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August 28, 2014 | NPR · For the first time, researchers have tracked the spread of Ebola, almost in real time, during an outbreak. The virus is quickly changing its DNA. But it's still unclear what these mutations mean.
 
August 29, 2014 | NPR · French President Francois Hollande is under pressure to fix the country's economy, which is overburdened by regulation and failing a generation of young people. He's also facing calls for austerity.
 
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August 29, 2014 | NPR · Congressman and former Republican vice presidential nominee Paul Ryan discusses his new book, The Way Forward: Renewing the American Idea.
 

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August 28, 2014 | NPR · The pay is generous — $1,000 a month. The risks are enormous. They collect the body of an Ebola victim, avoiding any contact that could infect them. They wear safety garb. And they pray.
 
August 28, 2014 | NPR · The Syrian civil war has flared up in the south of the country, near the Israeli border. A group of Islamist fighters have now captured a border crossing between Syria and Israel on the Golan Heights.
 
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August 28, 2014 | NPR · The protests following Michael Brown's death have rekindled long-standing complaints about racist policing in the St. Louis area. Cops there are now becoming more outspoken in their own defense.
 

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August 23, 2014 | NPR · Nearly 1,500 people have died in the Ebola outbreak, and more nations in the region are closing their borders. NPR's Scott Simon speaks to Africa correspondent Ofeibea Quist-Arcton about the epidemic.
 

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August 24, 2014 | NPR · In the wake of violent clashes between protesters and police in Ferguson, Mo., President Obama is ordering a review of the federal programs that help local police departments purchase military gear.
 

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Science Friday

Dec 13, 2013 — Reporting in the Proceedings of the National Academy of Sciences, researchers were able to fix "misfolded" proteins and restore their function in mice. Lead researcher Michael Conn discusses how to mend an incorrectly folded protein and what this may mean for developing future therapies for a variety of diseases.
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Dec 6, 2013 — This week China launched its Chang'e-3 lunar lander, with the Jade Rabbit moon rover on board. BBC science editor David Shukman, who got a behind-the-scenes glimpse of China's secretive space program during a recent trip there, talks about the motivations behind the country's moonshot.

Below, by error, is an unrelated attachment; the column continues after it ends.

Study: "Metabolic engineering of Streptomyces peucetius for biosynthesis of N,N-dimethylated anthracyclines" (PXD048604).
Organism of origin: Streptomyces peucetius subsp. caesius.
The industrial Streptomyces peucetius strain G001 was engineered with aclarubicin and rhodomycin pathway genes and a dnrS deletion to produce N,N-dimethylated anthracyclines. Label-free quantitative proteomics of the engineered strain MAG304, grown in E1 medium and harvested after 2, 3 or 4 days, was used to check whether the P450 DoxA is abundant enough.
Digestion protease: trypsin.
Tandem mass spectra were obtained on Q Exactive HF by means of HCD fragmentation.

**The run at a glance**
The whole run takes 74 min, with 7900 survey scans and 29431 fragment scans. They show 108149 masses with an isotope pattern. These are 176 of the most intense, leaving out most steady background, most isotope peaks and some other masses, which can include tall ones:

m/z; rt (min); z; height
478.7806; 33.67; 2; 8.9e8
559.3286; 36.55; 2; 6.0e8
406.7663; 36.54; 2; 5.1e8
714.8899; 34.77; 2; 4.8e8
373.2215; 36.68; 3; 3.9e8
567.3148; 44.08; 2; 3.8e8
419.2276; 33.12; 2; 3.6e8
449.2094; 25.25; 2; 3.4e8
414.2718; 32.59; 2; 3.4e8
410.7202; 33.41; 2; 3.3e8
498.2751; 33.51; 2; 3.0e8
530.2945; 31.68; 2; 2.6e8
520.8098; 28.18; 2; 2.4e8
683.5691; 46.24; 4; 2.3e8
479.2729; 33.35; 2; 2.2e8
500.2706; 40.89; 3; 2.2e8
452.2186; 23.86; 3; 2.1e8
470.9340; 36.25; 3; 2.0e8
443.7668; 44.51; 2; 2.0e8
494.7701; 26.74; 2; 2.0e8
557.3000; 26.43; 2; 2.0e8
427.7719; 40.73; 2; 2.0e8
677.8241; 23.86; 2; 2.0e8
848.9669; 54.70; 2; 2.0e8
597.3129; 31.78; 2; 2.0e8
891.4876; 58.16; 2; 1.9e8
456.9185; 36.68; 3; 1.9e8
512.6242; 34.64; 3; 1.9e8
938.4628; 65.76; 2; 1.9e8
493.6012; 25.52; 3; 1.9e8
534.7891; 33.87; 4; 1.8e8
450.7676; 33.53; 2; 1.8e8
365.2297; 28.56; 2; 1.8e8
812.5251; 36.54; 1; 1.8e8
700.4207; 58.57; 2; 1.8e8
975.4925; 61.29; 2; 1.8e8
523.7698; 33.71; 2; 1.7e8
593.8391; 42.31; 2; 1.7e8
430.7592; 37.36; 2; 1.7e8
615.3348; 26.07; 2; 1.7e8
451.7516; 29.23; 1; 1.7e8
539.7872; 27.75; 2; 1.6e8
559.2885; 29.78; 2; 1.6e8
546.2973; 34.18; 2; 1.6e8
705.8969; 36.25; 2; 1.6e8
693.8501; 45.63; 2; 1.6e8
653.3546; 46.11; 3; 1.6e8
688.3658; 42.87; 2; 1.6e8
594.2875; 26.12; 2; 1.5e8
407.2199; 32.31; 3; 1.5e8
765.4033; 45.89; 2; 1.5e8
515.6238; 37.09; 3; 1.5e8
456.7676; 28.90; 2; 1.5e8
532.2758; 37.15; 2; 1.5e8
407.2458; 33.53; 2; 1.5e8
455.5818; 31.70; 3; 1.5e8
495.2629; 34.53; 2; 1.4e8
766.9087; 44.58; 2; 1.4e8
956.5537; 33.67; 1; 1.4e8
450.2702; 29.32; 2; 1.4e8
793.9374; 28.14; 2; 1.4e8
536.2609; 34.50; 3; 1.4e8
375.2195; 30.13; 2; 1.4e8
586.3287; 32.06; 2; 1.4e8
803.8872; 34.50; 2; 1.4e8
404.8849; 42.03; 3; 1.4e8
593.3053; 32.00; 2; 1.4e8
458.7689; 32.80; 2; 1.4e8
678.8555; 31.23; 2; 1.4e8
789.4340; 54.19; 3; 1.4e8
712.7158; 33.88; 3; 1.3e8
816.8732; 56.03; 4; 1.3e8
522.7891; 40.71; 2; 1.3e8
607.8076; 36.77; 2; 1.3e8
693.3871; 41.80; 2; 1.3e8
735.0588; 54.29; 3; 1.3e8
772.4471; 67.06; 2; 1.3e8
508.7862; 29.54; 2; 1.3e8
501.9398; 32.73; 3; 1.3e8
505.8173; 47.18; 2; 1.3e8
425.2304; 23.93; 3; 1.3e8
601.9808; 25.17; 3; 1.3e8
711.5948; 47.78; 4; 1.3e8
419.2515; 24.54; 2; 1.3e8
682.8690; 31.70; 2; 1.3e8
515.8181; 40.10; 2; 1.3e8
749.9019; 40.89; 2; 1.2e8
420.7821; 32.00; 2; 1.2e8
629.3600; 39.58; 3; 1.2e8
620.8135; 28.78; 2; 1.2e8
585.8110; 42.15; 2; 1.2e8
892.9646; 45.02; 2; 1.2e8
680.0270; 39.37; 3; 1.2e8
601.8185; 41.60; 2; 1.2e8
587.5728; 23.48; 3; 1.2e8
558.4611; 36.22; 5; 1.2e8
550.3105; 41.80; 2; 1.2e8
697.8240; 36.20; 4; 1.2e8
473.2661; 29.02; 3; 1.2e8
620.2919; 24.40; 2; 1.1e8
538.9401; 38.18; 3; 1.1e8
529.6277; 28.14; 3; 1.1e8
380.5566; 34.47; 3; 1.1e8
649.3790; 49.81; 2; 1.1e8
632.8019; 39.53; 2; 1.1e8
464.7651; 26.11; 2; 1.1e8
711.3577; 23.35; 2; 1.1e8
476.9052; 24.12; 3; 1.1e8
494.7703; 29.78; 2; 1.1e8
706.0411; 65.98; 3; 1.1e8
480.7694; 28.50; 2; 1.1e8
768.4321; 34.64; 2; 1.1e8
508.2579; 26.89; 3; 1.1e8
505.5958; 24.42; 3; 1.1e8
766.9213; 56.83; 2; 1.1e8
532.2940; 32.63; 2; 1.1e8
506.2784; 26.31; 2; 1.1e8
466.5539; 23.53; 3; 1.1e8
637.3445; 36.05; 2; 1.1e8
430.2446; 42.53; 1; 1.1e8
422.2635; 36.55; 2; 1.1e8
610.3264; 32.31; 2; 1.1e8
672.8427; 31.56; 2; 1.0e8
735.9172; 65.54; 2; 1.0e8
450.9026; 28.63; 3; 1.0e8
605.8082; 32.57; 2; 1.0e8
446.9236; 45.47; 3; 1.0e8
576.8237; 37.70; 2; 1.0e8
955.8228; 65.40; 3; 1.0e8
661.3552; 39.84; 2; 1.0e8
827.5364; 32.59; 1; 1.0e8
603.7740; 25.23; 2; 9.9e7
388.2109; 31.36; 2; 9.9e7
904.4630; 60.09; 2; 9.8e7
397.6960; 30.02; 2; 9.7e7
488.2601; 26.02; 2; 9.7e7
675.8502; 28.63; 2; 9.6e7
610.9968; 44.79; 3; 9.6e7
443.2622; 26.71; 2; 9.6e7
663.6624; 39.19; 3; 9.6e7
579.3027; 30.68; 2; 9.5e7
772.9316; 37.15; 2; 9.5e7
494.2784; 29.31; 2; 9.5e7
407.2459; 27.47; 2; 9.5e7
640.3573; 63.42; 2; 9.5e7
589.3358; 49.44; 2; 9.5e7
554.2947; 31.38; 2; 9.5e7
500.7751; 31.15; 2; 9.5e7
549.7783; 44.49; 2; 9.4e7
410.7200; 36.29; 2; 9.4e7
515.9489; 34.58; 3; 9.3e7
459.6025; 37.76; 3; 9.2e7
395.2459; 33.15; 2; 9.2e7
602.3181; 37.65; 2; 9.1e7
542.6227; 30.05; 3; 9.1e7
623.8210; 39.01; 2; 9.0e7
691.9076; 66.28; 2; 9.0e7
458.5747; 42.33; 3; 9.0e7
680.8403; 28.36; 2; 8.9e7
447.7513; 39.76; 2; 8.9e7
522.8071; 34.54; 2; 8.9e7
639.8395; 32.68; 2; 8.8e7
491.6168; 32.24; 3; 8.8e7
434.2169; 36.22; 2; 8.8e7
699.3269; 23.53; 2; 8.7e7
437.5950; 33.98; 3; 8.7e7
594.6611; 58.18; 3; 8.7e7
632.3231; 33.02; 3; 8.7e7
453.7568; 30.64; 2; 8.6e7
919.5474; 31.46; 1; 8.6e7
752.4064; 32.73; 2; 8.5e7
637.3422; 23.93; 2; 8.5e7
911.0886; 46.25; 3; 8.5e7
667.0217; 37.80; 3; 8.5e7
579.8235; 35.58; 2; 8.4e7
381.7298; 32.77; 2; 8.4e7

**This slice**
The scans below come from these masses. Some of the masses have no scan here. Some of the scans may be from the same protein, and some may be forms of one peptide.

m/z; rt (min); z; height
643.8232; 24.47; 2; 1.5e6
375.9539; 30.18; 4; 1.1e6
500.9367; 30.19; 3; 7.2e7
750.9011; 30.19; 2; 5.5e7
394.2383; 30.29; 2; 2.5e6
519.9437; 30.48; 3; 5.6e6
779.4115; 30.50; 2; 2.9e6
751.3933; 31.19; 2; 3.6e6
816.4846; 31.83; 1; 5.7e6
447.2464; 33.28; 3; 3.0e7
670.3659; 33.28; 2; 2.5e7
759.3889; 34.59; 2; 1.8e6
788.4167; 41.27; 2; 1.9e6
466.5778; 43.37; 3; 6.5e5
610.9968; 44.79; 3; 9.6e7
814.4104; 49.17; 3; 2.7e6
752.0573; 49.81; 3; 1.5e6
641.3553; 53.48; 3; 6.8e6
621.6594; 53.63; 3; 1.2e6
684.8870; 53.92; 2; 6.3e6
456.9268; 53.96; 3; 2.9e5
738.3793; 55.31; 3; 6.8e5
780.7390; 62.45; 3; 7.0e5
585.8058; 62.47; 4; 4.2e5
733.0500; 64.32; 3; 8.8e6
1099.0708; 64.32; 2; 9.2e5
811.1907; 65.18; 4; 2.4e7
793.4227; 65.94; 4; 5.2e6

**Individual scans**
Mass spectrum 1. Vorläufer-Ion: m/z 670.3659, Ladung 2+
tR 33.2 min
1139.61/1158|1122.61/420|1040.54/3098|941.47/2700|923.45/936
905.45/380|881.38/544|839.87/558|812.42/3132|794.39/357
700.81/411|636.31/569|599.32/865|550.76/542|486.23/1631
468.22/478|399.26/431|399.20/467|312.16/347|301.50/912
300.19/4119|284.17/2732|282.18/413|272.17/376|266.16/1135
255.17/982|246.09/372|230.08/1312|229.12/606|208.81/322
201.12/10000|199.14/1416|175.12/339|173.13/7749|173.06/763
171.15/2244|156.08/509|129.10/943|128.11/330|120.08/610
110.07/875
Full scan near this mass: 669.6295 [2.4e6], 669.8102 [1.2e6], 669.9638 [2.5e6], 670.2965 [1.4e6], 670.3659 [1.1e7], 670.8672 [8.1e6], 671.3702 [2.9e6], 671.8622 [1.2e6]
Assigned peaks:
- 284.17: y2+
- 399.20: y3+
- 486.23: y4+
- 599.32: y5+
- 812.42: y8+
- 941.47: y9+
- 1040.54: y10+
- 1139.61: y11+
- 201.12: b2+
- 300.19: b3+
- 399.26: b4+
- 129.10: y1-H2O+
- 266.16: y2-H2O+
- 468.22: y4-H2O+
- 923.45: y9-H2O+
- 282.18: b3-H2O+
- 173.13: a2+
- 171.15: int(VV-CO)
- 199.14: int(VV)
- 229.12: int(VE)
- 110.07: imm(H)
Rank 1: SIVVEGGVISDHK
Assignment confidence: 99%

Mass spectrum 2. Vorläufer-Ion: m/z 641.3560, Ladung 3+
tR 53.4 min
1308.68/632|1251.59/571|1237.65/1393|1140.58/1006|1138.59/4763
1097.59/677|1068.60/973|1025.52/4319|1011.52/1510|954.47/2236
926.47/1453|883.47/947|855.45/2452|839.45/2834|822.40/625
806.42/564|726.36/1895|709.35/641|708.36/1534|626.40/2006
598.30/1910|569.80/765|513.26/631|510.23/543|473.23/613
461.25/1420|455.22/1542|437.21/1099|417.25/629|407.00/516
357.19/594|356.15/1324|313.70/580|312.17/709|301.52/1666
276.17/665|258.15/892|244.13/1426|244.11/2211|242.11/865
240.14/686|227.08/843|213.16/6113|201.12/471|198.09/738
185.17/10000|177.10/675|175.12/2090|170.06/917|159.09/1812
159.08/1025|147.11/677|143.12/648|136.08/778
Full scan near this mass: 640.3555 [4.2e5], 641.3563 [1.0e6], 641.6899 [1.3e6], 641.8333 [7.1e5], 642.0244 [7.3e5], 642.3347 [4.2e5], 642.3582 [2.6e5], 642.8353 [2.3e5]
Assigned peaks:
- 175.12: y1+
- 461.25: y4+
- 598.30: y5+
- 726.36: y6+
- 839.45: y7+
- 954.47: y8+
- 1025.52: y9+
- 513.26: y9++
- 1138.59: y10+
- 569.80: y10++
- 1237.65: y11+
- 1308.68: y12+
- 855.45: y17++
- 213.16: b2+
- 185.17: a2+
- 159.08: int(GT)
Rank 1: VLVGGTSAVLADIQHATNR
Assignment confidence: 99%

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Nov 29, 2013 — If you've ever wondered about opera's effects on mouse heart surgery, or pondered the timing of when cows are likely to get up or lie down, you're in luck. At the annual IgNobel Prize ceremony, awards go to scientific research that first makes you laugh, then makes you think.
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Nov 22, 2013 — If the JFK assassination happened today, would we have the tools to crack the case? Ballistics experts Luke and Mike Haag apply 3D laser and Doppler technology to the crime scene for new insights into the "single bullet theory" and the "grassy knoll."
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Nov 8, 2013 — Forget dissecting frogs and building potato batteries. High school students today are learning genetic engineering—and some are even redesigning life. Bioethicists and the FBI have taken note and are rethinking biosecurity for the synthetic biology revolution.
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Nov 1, 2013 — A year after Hurricane Sandy, recovery efforts are still ongoing, and questions remain about how to rebuild and prepare the coastlines for the next storm. A group of experts discusses rebuilding and protective options — from sea walls to "oyster-tecture" — and considers calls for a "managed retreat" from the shore.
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Oct 25, 2013 — Cotard's syndrome, also known as Walking Corpse Syndrome, is a rare disorder that causes sufferers to believe they are dead. The exact cause is unknown. Doctors Thomas Linden and Andres Hellden describe effects of the syndrome that they observed in patients who took a common antiviral medication.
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Oct 18, 2013 — Writing in Science , researchers say a 1.8 million-year-old skull found in Dmanisi, Georgia indicates that early humans may have evolved from a single lineage rather than from multiple species. Anthropologist Adam Van Arsdale tells us what this could mean for the way we view human evolution.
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Oct 11, 2013 — A genetic variation that protects skin against sun damage may also increase the risk of testicular cancer, at least in mice. Researcher Gareth Bond discusses why this relationship may have evolved and how the findings could help to create personalized cancer treatments for humans.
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Oct 4, 2013 — As the budgetary stalemate in Washington continues, many federally funded science projects are now on hold. Matthew Hourihan of the American Association for the Advancement of Science describes some of the effects of the funding impasse on research programs, from the CDC to NASA.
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